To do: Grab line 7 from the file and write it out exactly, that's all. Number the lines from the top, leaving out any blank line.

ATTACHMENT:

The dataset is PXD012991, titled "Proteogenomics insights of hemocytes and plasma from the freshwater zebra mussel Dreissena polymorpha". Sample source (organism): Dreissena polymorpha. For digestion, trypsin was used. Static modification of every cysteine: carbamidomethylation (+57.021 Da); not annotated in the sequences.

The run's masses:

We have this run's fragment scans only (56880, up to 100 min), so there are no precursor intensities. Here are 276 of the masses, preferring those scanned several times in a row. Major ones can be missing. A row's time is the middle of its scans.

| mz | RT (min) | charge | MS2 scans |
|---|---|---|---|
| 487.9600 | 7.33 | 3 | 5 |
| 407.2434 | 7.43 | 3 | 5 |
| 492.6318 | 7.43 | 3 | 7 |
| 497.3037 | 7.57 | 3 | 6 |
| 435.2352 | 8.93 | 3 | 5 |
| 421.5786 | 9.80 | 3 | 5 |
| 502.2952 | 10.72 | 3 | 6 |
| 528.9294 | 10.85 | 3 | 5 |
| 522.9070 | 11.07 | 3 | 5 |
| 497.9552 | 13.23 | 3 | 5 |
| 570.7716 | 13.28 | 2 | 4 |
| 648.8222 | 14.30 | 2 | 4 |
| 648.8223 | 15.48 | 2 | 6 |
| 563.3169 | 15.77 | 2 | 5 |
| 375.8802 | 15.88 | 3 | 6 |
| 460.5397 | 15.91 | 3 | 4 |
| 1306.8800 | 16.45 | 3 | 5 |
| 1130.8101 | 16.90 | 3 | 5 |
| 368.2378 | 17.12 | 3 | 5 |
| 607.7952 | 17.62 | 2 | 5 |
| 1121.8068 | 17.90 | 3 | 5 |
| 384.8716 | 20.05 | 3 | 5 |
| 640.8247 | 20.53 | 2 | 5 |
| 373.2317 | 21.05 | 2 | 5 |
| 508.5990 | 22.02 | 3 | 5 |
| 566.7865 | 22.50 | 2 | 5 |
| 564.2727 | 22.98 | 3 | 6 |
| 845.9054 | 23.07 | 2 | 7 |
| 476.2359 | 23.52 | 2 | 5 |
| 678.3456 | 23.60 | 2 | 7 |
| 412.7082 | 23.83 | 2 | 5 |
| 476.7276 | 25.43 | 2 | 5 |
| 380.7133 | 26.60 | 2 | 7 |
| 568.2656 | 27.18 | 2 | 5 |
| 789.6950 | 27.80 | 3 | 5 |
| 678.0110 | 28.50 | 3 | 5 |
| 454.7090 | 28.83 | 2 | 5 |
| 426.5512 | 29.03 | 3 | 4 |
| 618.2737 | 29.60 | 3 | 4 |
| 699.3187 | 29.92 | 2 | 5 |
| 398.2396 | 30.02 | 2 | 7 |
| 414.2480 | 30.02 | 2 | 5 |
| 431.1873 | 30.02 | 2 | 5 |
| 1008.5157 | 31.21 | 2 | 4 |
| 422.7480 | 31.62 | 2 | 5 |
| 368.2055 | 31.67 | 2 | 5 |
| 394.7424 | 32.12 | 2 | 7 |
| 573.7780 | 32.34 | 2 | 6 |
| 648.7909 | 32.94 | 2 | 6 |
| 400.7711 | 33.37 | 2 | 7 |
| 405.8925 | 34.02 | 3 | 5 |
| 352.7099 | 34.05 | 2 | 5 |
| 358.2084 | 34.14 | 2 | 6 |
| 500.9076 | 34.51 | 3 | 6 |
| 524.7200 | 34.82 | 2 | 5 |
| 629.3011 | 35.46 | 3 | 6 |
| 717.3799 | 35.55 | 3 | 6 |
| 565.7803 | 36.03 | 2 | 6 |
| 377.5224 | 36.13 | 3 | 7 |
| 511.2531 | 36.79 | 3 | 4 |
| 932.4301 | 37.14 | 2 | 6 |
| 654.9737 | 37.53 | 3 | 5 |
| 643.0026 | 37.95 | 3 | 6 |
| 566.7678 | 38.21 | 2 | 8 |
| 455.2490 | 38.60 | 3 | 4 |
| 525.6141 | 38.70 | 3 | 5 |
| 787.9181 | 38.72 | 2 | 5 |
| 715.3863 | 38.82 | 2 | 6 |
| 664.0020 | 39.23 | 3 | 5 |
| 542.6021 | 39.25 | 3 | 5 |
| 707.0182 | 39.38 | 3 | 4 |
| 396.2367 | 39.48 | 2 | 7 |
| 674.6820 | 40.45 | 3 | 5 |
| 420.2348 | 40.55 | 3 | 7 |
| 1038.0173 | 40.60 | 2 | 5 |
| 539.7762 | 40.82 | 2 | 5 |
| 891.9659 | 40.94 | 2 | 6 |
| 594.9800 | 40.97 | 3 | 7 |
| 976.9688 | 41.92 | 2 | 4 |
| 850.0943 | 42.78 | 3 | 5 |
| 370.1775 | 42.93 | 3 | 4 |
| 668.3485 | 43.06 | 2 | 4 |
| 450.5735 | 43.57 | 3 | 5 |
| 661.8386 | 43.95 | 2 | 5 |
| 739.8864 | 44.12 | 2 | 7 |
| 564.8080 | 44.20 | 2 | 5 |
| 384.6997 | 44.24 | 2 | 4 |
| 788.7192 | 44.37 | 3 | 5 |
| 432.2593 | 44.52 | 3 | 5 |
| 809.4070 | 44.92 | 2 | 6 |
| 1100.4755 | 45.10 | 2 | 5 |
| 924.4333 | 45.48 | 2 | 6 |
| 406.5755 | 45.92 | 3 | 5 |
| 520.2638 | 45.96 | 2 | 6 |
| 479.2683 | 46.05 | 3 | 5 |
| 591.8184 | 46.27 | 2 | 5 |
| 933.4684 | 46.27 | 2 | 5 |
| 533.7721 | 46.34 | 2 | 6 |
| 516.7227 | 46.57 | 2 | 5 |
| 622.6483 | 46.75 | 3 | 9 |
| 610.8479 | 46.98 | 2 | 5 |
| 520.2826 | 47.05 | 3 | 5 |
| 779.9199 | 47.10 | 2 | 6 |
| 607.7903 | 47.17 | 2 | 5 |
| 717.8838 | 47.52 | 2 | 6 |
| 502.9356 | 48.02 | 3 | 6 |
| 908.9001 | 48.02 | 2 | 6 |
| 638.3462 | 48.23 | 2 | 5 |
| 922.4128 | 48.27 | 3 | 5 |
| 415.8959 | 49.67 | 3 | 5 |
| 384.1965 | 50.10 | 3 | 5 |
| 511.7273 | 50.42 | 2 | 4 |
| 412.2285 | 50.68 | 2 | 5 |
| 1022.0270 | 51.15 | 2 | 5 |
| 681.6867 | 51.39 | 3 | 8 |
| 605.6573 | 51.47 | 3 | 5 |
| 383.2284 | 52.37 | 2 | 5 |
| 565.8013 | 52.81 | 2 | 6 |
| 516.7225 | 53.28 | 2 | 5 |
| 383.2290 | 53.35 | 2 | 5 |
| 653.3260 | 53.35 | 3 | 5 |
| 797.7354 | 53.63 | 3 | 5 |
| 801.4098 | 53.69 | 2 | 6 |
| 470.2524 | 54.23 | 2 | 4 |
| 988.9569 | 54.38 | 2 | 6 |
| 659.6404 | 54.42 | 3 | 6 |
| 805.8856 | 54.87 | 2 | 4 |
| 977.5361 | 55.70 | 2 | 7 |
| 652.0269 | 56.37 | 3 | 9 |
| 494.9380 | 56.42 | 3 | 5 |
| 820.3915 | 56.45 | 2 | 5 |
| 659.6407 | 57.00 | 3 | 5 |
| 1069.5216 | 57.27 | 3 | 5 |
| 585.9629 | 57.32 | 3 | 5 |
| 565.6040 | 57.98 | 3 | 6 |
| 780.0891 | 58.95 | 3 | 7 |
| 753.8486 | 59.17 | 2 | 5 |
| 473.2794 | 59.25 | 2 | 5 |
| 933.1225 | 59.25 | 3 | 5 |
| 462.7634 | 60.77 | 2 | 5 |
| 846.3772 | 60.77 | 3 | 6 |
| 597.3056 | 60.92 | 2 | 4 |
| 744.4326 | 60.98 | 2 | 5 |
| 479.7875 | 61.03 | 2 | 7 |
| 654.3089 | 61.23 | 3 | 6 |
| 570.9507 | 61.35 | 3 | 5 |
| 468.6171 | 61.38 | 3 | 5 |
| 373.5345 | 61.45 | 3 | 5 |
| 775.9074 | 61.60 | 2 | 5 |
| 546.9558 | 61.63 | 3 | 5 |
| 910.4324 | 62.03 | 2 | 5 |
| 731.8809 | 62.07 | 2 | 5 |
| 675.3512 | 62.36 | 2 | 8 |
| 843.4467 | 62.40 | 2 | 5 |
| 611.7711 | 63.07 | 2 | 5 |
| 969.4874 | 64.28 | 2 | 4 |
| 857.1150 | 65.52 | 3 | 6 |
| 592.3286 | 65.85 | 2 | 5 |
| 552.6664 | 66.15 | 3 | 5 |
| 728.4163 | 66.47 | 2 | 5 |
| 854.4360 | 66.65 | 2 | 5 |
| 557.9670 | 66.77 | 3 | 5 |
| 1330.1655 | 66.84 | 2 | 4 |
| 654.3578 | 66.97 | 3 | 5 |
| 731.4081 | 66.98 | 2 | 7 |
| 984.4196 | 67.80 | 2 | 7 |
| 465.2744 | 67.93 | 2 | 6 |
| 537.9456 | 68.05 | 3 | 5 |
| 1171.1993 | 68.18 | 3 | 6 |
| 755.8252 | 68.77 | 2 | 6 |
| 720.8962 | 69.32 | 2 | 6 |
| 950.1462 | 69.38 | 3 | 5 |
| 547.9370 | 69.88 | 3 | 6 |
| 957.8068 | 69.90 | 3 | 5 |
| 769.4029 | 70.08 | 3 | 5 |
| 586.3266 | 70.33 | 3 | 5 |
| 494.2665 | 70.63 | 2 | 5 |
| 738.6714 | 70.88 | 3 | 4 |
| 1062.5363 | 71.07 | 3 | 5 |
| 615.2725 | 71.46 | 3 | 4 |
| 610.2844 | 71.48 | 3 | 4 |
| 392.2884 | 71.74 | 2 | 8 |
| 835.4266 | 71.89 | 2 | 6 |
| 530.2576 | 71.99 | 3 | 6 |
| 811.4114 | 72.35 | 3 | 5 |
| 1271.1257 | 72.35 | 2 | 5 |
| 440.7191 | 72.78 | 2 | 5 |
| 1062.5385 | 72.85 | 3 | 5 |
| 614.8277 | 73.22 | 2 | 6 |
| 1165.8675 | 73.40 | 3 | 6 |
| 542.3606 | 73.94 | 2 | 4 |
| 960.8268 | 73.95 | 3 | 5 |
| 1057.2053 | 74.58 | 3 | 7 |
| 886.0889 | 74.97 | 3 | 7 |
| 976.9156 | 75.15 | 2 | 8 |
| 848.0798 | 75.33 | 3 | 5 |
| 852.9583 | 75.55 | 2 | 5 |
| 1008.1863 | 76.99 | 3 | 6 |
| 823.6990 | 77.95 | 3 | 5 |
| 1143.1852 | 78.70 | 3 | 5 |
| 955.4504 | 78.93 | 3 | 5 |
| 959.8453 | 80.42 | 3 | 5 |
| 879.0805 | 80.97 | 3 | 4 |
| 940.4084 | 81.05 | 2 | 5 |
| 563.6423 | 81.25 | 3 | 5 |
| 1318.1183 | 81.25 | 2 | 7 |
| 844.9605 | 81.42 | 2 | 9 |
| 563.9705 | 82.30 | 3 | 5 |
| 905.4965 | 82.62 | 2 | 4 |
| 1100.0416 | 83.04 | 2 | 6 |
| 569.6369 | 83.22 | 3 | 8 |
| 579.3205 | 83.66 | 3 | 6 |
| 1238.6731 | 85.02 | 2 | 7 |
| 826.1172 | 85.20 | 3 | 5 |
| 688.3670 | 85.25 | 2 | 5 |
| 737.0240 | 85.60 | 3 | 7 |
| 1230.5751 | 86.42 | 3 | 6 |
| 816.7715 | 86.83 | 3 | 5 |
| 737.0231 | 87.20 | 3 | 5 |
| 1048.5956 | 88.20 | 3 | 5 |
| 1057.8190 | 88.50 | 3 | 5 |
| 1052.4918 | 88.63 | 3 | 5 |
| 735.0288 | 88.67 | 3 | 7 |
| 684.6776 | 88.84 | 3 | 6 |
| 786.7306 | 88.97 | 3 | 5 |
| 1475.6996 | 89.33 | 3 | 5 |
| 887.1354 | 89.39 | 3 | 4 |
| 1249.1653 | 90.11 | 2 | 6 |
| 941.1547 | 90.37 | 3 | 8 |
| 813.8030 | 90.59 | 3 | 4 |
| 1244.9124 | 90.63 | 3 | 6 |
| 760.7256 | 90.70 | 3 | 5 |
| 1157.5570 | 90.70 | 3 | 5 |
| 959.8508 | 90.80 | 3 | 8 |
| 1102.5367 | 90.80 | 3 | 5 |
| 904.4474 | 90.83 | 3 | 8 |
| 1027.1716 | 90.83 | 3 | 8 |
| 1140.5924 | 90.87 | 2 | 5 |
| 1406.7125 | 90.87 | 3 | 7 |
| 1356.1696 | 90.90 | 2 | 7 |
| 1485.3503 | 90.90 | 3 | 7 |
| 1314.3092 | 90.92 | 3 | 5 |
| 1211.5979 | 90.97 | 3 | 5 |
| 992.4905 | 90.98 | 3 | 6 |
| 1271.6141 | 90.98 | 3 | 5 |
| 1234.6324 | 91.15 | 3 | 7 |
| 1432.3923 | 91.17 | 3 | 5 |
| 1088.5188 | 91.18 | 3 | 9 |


| 407.2434 | 7.43 | 3 | 5 |